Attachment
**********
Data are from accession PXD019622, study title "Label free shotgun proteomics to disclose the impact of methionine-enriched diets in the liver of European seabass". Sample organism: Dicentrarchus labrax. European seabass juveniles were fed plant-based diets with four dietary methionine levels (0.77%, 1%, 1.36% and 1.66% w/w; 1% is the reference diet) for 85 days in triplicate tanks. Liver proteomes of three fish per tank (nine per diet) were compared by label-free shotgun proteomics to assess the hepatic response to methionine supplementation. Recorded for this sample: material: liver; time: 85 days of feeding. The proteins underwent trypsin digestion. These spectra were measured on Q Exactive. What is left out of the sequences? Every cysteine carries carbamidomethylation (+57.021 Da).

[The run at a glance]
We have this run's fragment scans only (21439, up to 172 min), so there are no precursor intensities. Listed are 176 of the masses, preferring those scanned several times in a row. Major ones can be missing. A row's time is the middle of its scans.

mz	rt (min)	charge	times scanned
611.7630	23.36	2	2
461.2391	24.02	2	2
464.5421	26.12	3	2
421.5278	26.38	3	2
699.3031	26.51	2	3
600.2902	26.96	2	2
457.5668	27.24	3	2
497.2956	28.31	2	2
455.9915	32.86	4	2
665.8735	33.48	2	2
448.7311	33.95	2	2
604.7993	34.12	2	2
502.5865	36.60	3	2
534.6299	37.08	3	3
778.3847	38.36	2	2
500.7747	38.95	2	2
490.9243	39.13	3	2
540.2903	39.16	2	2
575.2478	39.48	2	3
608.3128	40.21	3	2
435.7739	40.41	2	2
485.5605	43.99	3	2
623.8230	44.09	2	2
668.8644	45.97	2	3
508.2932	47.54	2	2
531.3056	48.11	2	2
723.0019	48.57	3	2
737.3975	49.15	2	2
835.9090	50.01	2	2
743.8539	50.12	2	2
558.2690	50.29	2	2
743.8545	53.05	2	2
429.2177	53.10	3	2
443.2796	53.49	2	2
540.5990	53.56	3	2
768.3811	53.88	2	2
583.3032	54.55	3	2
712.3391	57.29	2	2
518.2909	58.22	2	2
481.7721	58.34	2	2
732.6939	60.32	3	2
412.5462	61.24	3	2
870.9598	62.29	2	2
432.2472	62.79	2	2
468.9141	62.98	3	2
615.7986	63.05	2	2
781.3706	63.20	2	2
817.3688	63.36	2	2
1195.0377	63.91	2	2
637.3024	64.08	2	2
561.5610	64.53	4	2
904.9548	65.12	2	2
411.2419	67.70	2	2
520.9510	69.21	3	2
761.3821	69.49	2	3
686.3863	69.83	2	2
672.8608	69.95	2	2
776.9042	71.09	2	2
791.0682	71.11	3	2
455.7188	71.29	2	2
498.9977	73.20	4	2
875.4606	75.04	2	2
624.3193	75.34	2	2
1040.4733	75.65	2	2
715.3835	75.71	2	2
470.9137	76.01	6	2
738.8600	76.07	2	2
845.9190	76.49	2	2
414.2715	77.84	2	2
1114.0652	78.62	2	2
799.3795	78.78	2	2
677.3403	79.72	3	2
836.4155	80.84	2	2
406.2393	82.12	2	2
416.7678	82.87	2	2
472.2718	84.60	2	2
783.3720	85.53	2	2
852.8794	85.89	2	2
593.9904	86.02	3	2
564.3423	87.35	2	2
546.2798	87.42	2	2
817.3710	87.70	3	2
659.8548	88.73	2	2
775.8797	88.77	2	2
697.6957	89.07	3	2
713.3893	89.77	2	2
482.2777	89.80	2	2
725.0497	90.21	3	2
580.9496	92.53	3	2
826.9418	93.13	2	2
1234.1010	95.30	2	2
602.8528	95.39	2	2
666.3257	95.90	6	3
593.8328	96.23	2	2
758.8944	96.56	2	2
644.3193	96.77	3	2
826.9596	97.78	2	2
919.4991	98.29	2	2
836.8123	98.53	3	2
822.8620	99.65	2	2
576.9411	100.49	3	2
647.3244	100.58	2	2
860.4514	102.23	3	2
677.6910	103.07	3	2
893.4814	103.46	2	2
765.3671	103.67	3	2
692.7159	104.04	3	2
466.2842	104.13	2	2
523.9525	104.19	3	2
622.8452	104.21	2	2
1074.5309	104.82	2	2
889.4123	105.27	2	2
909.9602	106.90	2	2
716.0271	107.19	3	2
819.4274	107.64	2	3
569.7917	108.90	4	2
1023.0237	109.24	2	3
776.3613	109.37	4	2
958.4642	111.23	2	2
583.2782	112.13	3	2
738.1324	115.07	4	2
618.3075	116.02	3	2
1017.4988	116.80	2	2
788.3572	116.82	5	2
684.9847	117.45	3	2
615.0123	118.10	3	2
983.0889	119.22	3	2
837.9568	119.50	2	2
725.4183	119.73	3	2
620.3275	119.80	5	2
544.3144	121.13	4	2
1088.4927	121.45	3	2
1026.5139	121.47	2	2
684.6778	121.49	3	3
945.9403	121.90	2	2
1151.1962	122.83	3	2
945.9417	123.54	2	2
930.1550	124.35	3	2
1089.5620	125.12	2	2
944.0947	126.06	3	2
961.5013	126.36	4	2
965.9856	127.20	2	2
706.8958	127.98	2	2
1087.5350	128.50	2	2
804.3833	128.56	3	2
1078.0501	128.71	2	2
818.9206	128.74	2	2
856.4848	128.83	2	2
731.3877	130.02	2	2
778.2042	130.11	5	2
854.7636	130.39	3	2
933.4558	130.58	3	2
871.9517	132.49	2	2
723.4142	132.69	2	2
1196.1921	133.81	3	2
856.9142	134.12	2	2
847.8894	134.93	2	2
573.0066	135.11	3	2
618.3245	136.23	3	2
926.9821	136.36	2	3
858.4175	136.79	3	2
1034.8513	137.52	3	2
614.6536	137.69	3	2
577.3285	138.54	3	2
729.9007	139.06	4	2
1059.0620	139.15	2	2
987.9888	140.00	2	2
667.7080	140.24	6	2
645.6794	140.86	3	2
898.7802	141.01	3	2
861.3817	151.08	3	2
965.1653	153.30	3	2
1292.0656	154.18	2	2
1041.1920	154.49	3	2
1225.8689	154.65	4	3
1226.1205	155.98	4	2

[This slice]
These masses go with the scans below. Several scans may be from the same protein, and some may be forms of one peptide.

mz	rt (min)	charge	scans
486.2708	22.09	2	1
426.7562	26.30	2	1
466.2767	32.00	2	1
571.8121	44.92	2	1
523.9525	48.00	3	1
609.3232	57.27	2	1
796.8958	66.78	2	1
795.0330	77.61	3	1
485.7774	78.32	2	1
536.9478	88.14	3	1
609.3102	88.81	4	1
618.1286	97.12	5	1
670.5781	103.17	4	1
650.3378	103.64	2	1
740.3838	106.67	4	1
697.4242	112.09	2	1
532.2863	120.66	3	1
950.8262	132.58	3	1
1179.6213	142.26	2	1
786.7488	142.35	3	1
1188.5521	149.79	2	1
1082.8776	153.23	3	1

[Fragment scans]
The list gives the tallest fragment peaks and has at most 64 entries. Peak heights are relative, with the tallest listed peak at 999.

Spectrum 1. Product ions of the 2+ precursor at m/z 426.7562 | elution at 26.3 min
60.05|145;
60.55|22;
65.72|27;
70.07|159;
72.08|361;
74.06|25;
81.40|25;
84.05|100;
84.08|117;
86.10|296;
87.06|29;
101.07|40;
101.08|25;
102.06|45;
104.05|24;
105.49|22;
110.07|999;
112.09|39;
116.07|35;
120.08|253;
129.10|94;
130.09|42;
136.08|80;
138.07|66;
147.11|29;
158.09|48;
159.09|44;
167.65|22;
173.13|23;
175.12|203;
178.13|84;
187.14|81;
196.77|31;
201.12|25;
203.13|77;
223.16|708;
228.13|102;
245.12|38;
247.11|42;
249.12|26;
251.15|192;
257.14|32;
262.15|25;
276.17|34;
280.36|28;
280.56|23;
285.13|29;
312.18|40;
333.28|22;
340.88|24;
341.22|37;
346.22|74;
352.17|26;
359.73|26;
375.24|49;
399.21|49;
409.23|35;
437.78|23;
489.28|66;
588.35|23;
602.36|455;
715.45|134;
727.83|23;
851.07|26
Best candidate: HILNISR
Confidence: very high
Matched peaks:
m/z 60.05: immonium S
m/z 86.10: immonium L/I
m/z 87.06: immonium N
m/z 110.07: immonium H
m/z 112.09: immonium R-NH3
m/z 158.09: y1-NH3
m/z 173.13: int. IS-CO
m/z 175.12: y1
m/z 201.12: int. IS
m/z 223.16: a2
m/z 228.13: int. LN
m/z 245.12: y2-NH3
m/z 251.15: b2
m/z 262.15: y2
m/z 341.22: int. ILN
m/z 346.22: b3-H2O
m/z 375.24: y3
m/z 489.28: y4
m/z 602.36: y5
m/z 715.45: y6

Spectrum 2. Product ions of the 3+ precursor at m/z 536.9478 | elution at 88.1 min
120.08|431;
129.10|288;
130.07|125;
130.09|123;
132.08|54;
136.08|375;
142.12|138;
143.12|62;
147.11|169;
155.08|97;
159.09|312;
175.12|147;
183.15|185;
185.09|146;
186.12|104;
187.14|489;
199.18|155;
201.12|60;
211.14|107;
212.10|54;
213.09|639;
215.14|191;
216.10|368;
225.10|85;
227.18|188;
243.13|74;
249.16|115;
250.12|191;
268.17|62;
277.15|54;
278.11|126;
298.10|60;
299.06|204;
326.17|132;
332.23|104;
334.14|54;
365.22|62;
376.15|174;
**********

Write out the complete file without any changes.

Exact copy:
Data are from accession PXD019622, study title "Label free shotgun proteomics to disclose the impact of methionine-enriched diets in the liver of European seabass". Sample organism: Dicentrarchus labrax. European seabass juveniles were fed plant-based diets with four dietary methionine levels (0.77%, 1%, 1.36% and 1.66% w/w; 1% is the reference diet) for 85 days in triplicate tanks. Liver proteomes of three fish per tank (nine per diet) were compared by label-free shotgun proteomics to assess the hepatic response to methionine supplementation. Recorded for this sample: material: liver; time: 85 days of feeding. The proteins underwent trypsin digestion. These spectra were measured on Q Exactive. What is left out of the sequences? Every cysteine carries carbamidomethylation (+57.021 Da).

[The run at a glance]
We have this run's fragment scans only (21439, up to 172 min), so there are no precursor intensities. Listed are 176 of the masses, preferring those scanned several times in a row. Major ones can be missing. A row's time is the middle of its scans.

mz	rt (min)	charge	times scanned
611.7630	23.36	2	2
461.2391	24.02	2	2
464.5421	26.12	3	2
421.5278	26.38	3	2
699.3031	26.51	2	3
600.2902	26.96	2	2
457.5668	27.24	3	2
497.2956	28.31	2	2
455.9915	32.86	4	2
665.8735	33.48	2	2
448.7311	33.95	2	2
604.7993	34.12	2	2
502.5865	36.60	3	2
534.6299	37.08	3	3
778.3847	38.36	2	2
500.7747	38.95	2	2
490.9243	39.13	3	2
540.2903	39.16	2	2
575.2478	39.48	2	3
608.3128	40.21	3	2
435.7739	40.41	2	2
485.5605	43.99	3	2
623.8230	44.09	2	2
668.8644	45.97	2	3
508.2932	47.54	2	2
531.3056	48.11	2	2
723.0019	48.57	3	2
737.3975	49.15	2	2
835.9090	50.01	2	2
743.8539	50.12	2	2
558.2690	50.29	2	2
743.8545	53.05	2	2
429.2177	53.10	3	2
443.2796	53.49	2	2
540.5990	53.56	3	2
768.3811	53.88	2	2
583.3032	54.55	3	2
712.3391	57.29	2	2
518.2909	58.22	2	2
481.7721	58.34	2	2
732.6939	60.32	3	2
412.5462	61.24	3	2
870.9598	62.29	2	2
432.2472	62.79	2	2
468.9141	62.98	3	2
615.7986	63.05	2	2
781.3706	63.20	2	2
817.3688	63.36	2	2
1195.0377	63.91	2	2
637.3024	64.08	2	2
561.5610	64.53	4	2
904.9548	65.12	2	2
411.2419	67.70	2	2
520.9510	69.21	3	2
761.3821	69.49	2	3
686.3863	69.83	2	2
672.8608	69.95	2	2
776.9042	71.09	2	2
791.0682	71.11	3	2
455.7188	71.29	2	2
498.9977	73.20	4	2
875.4606	75.04	2	2
624.3193	75.34	2	2
1040.4733	75.65	2	2
715.3835	75.71	2	2
470.9137	76.01	6	2
738.8600	76.07	2	2
845.9190	76.49	2	2
414.2715	77.84	2	2
1114.0652	78.62	2	2
799.3795	78.78	2	2
677.3403	79.72	3	2
836.4155	80.84	2	2
406.2393	82.12	2	2
416.7678	82.87	2	2
472.2718	84.60	2	2
783.3720	85.53	2	2
852.8794	85.89	2	2
593.9904	86.02	3	2
564.3423	87.35	2	2
546.2798	87.42	2	2
817.3710	87.70	3	2
659.8548	88.73	2	2
775.8797	88.77	2	2
697.6957	89.07	3	2
713.3893	89.77	2	2
482.2777	89.80	2	2
725.0497	90.21	3	2
580.9496	92.53	3	2
826.9418	93.13	2	2
1234.1010	95.30	2	2
602.8528	95.39	2	2
666.3257	95.90	6	3
593.8328	96.23	2	2
758.8944	96.56	2	2
644.3193	96.77	3	2
826.9596	97.78	2	2
919.4991	98.29	2	2
836.8123	98.53	3	2
822.8620	99.65	2	2
576.9411	100.49	3	2
647.3244	100.58	2	2
860.4514	102.23	3	2
677.6910	103.07	3	2
893.4814	103.46	2	2
765.3671	103.67	3	2
692.7159	104.04	3	2
466.2842	104.13	2	2
523.9525	104.19	3	2
622.8452	104.21	2	2
1074.5309	104.82	2	2
889.4123	105.27	2	2
909.9602	106.90	2	2
716.0271	107.19	3	2
819.4274	107.64	2	3
569.7917	108.90	4	2
1023.0237	109.24	2	3
776.3613	109.37	4	2
958.4642	111.23	2	2
583.2782	112.13	3	2
738.1324	115.07	4	2
618.3075	116.02	3	2
1017.4988	116.80	2	2
788.3572	116.82	5	2
684.9847	117.45	3	2
615.0123	118.10	3	2
983.0889	119.22	3	2
837.9568	119.50	2	2
725.4183	119.73	3	2
620.3275	119.80	5	2
544.3144	121.13	4	2
1088.4927	121.45	3	2
1026.5139	121.47	2	2
684.6778	121.49	3	3
945.9403	121.90	2	2
1151.1962	122.83	3	2
945.9417	123.54	2	2
930.1550	124.35	3	2
1089.5620	125.12	2	2
944.0947	126.06	3	2
961.5013	126.36	4	2
965.9856	127.20	2	2
706.8958	127.98	2	2
1087.5350	128.50	2	2
804.3833	128.56	3	2
1078.0501	128.71	2	2
818.9206	128.74	2	2
856.4848	128.83	2	2
731.3877	130.02	2	2
778.2042	130.11	5	2
854.7636	130.39	3	2
933.4558	130.58	3	2
871.9517	132.49	2	2
723.4142	132.69	2	2
1196.1921	133.81	3	2
856.9142	134.12	2	2
847.8894	134.93	2	2
573.0066	135.11	3	2
618.3245	136.23	3	2
926.9821	136.36	2	3
858.4175	136.79	3	2
1034.8513	137.52	3	2
614.6536	137.69	3	2
577.3285	138.54	3	2
729.9007	139.06	4	2
1059.0620	139.15	2	2
987.9888	140.00	2	2
667.7080	140.24	6	2
645.6794	140.86	3	2
898.7802	141.01	3	2
861.3817	151.08	3	2
965.1653	153.30	3	2
1292.0656	154.18	2	2
1041.1920	154.49	3	2
1225.8689	154.65	4	3
1226.1205	155.98	4	2

[This slice]
These masses go with the scans below. Several scans may be from the same protein, and some may be forms of one peptide.

mz	rt (min)	charge	scans
486.2708	22.09	2	1
426.7562	26.30	2	1
466.2767	32.00	2	1
571.8121	44.92	2	1
523.9525	48.00	3	1
609.3232	57.27	2	1
796.8958	66.78	2	1
795.0330	77.61	3	1
485.7774	78.32	2	1
536.9478	88.14	3	1
609.3102	88.81	4	1
618.1286	97.12	5	1
670.5781	103.17	4	1
650.3378	103.64	2	1
740.3838	106.67	4	1
697.4242	112.09	2	1
532.2863	120.66	3	1
950.8262	132.58	3	1
1179.6213	142.26	2	1
786.7488	142.35	3	1
1188.5521	149.79	2	1
1082.8776	153.23	3	1

[Fragment scans]
The list gives the tallest fragment peaks and has at most 64 entries. Peak heights are relative, with the tallest listed peak at 999.

Spectrum 1. Product ions of the 2+ precursor at m/z 426.7562 | elution at 26.3 min
60.05|145;
60.55|22;
65.72|27;
70.07|159;
72.08|361;
74.06|25;
81.40|25;
84.05|100;
84.08|117;
86.10|296;
87.06|29;
101.07|40;
101.08|25;
102.06|45;
104.05|24;
105.49|22;
110.07|999;
112.09|39;
116.07|35;
120.08|253;
129.10|94;
130.09|42;
136.08|80;
138.07|66;
147.11|29;
158.09|48;
159.09|44;
167.65|22;
173.13|23;
175.12|203;
178.13|84;
187.14|81;
196.77|31;
201.12|25;
203.13|77;
223.16|708;
228.13|102;
245.12|38;
247.11|42;
249.12|26;
251.15|192;
257.14|32;
262.15|25;
276.17|34;
280.36|28;
280.56|23;
285.13|29;
312.18|40;
333.28|22;
340.88|24;
341.22|37;
346.22|74;
352.17|26;
359.73|26;
375.24|49;
399.21|49;
409.23|35;
437.78|23;
489.28|66;
588.35|23;
602.36|455;
715.45|134;
727.83|23;
851.07|26
Best candidate: HILNISR
Confidence: very high
Matched peaks:
m/z 60.05: immonium S
m/z 86.10: immonium L/I
m/z 87.06: immonium N
m/z 110.07: immonium H
m/z 112.09: immonium R-NH3
m/z 158.09: y1-NH3
m/z 173.13: int. IS-CO
m/z 175.12: y1
m/z 201.12: int. IS
m/z 223.16: a2
m/z 228.13: int. LN
m/z 245.12: y2-NH3
m/z 251.15: b2
m/z 262.15: y2
m/z 341.22: int. ILN
m/z 346.22: b3-H2O
m/z 375.24: y3
m/z 489.28: y4
m/z 602.36: y5
m/z 715.45: y6

Spectrum 2. Product ions of the 3+ precursor at m/z 536.9478 | elution at 88.1 min
120.08|431;
129.10|288;
130.07|125;
130.09|123;
132.08|54;
136.08|375;
142.12|138;
143.12|62;
147.11|169;
155.08|97;
159.09|312;
175.12|147;
183.15|185;
185.09|146;
186.12|104;
187.14|489;
199.18|155;
201.12|60;
211.14|107;
212.10|54;
213.09|639;
215.14|191;
216.10|368;
225.10|85;
227.18|188;
243.13|74;
249.16|115;
250.12|191;
268.17|62;
277.15|54;
278.11|126;
298.10|60;
299.06|204;
326.17|132;
332.23|104;
334.14|54;
365.22|62;
376.15|174;